The Judge writing for the Second District Court of Appeals ruled: By divesting the father of legal title and ownership and transferring it to himself, the son exceeded the scope of the power conferred upon him by the power of attorney.  (608 So2d 879)


41. THE JUDGE RULES: Health Care Surrogate

Laws change and this info may no longer be current.  To see if this is current, please consult an attorney or research the issue (Lake County residents click here for the law library's website).

An adult of sound mind can designate a person to make health care decisions on his or her behalf if he or she were to become physically or mentally incapacitated in the future.  The person designated would become a “health care surrogate.”  The designation must be in writing and must be signed by two witnesses.  The designation remains in effect until revoked by the principal, another name for the person who does the designating.

The principal would make his or her own health care decisions unless he or she was determined to be incapacitated.  Incapacity may not be inferred just from hospitalization for alleged mental illness.

If the principal becomes incapacitated, the health care surrogate would have the authority to make most health care decisions.  The surrogate could apply for public benefits on the principal’s behalf or authorize admission to or transfer from a health care facility.

In the absence of a living will, the decision to withhold or withdraw life-prolonging procedures from a patient may be made by a health care surrogate.

Health care providers must share information, which would allow surrogates to make informed decisions.  The surrogate may authorize the release of information and medical records to other appropriate persons or agencies.

Read Florida Statute 765 for further information.  Included in this chapter is a Designation Of Health Care Surrogate form and a Living Will form.

*****(This example is based on an actual closed case.)*****

Ms. Browning expressed her desire not to be kept alive by artificial means.  She appointed a health care surrogate.  Afterwards Ms. Browning became incompetent because of massive brain damage.  There was no chance of recovery.  She was being kept alive by a feeding tube.  Her health care surrogate petitioned the court to terminate the artificial life support.

The Justice writing for the Supreme Court of Florida ruled: A person has a right to choose or refuse medical treatment.  A person appointed by the patient as a surrogate can make the same choices the patient could have made if competent.  The hospital was ordered to remove the feeding tube.  (568 So2d 4)


42. THE JUDGE RULES: Ownership by Couples

Laws change and this info may no longer be current.  To see if this is current, please consult an attorney or research the issue (Lake County residents click here for the law library's website).

A couple can own real property together in a tenancy by the entirety, a joint tenancy or a tenancy in common.

In a tenancy by the entirety, the couple must be married.  Neither party can exercise any individual control.  Each party owns it all, but has no separate rights.  If one party dies the other party already owns all of the property so no special action is needed to transfer ownership.  No probate is necessary.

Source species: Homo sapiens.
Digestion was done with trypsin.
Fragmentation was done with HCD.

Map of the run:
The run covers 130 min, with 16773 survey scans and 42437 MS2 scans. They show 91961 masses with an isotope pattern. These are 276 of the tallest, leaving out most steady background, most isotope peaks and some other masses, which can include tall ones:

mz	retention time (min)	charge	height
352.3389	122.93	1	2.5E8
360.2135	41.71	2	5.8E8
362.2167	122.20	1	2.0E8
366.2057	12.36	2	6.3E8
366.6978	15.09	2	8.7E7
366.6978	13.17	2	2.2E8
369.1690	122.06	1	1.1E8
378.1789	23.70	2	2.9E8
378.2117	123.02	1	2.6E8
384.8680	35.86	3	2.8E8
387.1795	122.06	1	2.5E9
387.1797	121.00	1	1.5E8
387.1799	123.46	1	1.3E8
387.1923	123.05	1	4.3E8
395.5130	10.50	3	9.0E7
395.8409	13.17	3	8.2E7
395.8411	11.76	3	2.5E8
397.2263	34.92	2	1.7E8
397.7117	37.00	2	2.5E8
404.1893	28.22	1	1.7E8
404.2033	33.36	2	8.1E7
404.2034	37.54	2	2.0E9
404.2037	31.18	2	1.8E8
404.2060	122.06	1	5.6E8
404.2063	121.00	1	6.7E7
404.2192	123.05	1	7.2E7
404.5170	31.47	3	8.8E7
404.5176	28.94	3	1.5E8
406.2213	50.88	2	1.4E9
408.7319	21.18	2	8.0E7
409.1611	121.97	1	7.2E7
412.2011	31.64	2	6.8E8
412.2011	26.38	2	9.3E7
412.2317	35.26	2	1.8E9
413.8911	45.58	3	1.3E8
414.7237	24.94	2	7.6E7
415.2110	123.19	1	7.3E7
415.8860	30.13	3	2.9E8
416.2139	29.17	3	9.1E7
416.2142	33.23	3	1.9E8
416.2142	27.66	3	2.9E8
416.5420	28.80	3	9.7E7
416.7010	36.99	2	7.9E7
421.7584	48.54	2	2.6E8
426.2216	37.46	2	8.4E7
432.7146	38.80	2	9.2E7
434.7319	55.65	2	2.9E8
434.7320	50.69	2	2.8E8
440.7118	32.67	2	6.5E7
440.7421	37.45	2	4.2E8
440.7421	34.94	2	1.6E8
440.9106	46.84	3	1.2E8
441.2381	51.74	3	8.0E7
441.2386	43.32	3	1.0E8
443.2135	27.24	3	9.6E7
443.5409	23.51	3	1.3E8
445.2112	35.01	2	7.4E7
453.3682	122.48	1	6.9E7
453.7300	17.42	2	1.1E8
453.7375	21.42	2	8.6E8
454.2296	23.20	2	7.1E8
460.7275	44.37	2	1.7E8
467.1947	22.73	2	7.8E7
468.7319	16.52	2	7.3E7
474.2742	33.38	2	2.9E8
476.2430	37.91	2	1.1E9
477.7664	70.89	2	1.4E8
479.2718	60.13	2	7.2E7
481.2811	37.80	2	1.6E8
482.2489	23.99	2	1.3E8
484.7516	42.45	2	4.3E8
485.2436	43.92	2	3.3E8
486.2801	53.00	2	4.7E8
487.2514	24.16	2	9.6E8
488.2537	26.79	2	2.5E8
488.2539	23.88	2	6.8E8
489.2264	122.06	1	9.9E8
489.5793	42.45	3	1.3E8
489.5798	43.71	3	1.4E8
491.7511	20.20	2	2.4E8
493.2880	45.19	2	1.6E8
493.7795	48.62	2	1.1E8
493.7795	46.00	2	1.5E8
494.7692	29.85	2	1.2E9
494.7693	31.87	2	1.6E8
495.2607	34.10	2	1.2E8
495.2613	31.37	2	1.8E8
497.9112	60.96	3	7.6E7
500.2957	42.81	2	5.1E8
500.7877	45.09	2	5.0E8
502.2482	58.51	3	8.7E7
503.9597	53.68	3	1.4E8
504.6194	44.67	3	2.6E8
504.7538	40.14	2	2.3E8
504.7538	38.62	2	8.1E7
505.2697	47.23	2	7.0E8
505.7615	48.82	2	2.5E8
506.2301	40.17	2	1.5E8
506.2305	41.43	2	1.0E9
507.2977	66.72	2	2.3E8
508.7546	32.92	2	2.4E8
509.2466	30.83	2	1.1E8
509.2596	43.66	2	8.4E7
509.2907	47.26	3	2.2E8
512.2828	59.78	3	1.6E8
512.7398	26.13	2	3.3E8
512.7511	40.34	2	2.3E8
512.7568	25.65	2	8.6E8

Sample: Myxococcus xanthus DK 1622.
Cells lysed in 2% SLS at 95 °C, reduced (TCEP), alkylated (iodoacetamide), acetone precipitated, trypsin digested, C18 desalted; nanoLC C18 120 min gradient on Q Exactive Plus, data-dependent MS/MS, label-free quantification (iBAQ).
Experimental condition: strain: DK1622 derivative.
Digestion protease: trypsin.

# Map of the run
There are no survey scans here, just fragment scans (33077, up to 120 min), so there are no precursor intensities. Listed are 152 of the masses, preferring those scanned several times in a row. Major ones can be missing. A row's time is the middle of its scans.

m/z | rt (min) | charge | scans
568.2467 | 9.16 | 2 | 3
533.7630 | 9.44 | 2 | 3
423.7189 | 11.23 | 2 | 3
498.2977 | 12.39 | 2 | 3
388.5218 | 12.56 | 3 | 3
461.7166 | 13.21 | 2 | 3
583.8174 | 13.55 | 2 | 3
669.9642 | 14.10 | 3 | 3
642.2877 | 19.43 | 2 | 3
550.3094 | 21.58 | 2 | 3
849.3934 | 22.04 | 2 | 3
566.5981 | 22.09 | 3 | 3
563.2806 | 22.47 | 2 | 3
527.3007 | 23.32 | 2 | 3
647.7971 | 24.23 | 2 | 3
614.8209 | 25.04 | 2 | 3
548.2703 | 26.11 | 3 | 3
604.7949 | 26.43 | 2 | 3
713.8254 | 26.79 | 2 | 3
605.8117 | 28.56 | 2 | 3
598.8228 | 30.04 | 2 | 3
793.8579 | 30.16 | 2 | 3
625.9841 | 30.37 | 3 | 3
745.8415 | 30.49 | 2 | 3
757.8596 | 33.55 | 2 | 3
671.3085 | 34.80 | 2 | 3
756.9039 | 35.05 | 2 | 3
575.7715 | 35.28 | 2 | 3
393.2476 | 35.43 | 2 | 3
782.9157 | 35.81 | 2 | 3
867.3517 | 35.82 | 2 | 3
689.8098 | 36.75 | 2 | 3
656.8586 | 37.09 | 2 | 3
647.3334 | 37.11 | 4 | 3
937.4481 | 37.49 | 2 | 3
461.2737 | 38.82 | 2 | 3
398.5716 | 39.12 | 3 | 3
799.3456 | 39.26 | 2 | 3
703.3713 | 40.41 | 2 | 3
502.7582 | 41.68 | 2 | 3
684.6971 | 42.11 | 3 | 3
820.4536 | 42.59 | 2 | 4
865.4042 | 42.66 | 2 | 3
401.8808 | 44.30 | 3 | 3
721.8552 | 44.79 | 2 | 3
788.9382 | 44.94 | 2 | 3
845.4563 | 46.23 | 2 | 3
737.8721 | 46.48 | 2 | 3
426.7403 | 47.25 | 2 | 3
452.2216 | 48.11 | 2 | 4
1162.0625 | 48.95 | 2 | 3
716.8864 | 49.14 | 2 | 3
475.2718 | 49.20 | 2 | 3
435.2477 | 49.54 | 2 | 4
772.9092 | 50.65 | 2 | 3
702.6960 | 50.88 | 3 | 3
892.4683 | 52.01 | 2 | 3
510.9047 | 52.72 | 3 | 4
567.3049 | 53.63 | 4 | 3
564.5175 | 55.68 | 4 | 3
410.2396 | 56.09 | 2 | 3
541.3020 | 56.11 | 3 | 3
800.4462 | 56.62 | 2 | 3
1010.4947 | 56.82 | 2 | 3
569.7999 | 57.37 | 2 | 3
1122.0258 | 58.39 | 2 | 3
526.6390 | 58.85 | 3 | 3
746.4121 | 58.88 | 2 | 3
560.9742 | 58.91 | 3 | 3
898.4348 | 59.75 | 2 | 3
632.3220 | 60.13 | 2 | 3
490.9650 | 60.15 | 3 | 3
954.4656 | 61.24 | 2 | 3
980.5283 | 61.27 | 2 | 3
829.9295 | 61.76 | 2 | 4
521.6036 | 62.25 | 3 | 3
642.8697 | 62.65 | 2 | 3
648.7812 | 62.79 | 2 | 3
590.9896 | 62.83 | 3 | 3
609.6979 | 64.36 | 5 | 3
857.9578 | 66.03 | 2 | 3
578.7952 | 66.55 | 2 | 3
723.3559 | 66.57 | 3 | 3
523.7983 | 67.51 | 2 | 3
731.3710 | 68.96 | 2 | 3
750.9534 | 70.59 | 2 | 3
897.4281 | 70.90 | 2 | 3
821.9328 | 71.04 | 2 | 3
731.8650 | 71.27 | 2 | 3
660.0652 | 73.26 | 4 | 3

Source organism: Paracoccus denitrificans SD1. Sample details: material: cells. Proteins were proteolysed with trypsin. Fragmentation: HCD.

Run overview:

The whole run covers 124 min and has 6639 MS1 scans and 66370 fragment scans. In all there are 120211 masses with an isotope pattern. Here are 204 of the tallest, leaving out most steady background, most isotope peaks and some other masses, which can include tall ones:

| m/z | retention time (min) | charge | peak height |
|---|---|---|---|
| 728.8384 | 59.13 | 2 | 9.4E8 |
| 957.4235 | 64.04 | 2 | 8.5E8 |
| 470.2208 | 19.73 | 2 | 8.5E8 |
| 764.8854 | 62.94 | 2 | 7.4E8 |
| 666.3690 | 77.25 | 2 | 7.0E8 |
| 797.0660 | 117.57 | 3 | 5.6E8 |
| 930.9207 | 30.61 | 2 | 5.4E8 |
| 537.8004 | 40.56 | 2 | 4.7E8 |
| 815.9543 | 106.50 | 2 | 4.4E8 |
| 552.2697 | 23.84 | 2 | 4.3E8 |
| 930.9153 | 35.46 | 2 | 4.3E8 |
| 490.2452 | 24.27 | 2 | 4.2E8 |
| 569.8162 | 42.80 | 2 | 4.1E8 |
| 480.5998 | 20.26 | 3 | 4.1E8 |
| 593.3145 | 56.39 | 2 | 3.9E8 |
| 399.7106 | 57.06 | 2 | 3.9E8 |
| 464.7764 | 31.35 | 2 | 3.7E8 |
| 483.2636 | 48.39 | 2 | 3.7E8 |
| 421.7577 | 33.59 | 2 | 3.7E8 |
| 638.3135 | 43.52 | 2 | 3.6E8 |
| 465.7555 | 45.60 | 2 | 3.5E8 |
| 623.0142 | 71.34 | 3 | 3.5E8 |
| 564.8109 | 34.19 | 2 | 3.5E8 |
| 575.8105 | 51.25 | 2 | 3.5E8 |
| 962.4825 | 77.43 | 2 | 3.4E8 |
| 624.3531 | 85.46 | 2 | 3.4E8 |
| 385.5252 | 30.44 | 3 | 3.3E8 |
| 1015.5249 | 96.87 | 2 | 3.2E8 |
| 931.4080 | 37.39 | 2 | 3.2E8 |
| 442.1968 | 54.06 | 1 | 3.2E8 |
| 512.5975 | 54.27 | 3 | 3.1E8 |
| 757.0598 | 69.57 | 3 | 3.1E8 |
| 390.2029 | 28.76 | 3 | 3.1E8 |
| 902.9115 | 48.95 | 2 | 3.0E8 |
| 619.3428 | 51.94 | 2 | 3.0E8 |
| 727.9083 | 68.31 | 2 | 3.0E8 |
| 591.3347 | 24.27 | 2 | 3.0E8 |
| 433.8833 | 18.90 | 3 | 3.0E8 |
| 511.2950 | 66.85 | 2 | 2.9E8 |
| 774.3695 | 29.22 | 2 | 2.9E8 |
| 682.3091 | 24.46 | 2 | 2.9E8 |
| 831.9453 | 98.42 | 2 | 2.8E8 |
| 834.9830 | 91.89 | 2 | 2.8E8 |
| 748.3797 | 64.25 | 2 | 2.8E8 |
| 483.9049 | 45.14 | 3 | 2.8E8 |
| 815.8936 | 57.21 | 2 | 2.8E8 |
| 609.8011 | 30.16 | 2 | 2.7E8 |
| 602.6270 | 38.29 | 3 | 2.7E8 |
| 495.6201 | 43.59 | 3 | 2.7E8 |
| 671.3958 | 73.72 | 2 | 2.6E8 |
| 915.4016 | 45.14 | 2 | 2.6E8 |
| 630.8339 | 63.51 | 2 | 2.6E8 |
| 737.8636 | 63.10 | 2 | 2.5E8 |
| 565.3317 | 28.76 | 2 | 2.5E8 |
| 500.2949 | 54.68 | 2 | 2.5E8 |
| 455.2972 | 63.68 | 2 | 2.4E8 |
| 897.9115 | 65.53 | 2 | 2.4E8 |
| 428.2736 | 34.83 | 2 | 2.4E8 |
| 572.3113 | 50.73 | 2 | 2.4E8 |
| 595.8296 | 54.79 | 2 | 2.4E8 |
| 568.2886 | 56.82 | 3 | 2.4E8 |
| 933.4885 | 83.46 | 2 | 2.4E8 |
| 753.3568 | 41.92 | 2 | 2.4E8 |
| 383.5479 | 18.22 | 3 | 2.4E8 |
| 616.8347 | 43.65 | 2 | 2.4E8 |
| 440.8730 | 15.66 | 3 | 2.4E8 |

In a joint tenancy with the right of survivorship, each party has an interest in the property.  Should one party die, the other would automatically take ownership of the deceased’s interest.  No probate or will would be needed to facilitate the transfer of ownership.

In a tenancy in common the couple have individual property rights.  If one party dies, that party’s interest would go to that party’s heir.  Usually a will would designate the heir and probate would be necessary.  If there is no will, the property would transfer to the heir determined by state law.  In Florida the spouse would usually be first in line.  Next would be the surviving children.  If there is no surviving spouse or child, the court would look to other blood relatives.

Some couples put their property into a trust.  A trust could take the ownership away from the couple.  The trust becomes the owner of the property.  A trust could avoid the need for probate when the couple dies.

Property can be held by a corporation or sub-chapter s corporation formed by couples for the purpose of minimizing liability.  This is often true when the property is commercial.  How ownership would pass upon a party’s death should be in writing.

Property ownership can be very complicated.  Unless you have expertise in the area, your interests might be best served by consulting a real estate attorney before you decide what type of ownership is appropriate for you and your significant other.

*****(This example is based on an actual closed case.)*****

William and Catherine bought a home together taking title as “William Reinhardt and Catherine Reinhardt, his wife.”  The problem was that they were NOT husband and wife.  Each was married to someone else.  William died and his widow claims William’s share of the home.  Catherine claims she has a right of survivorship.

The Judge writing for the Third District Court of Appeals ruled: Since William and Catherine were not husband and wife, their taking title together could not create an estate by the entirety with the right to survivorship.  The conveyance of the property did not expressly provide for a joint tenancy with the right of survivorship therefore only an estate or tenancy in common was created.  The widow gets the husband’s share.  (439 So2d 936)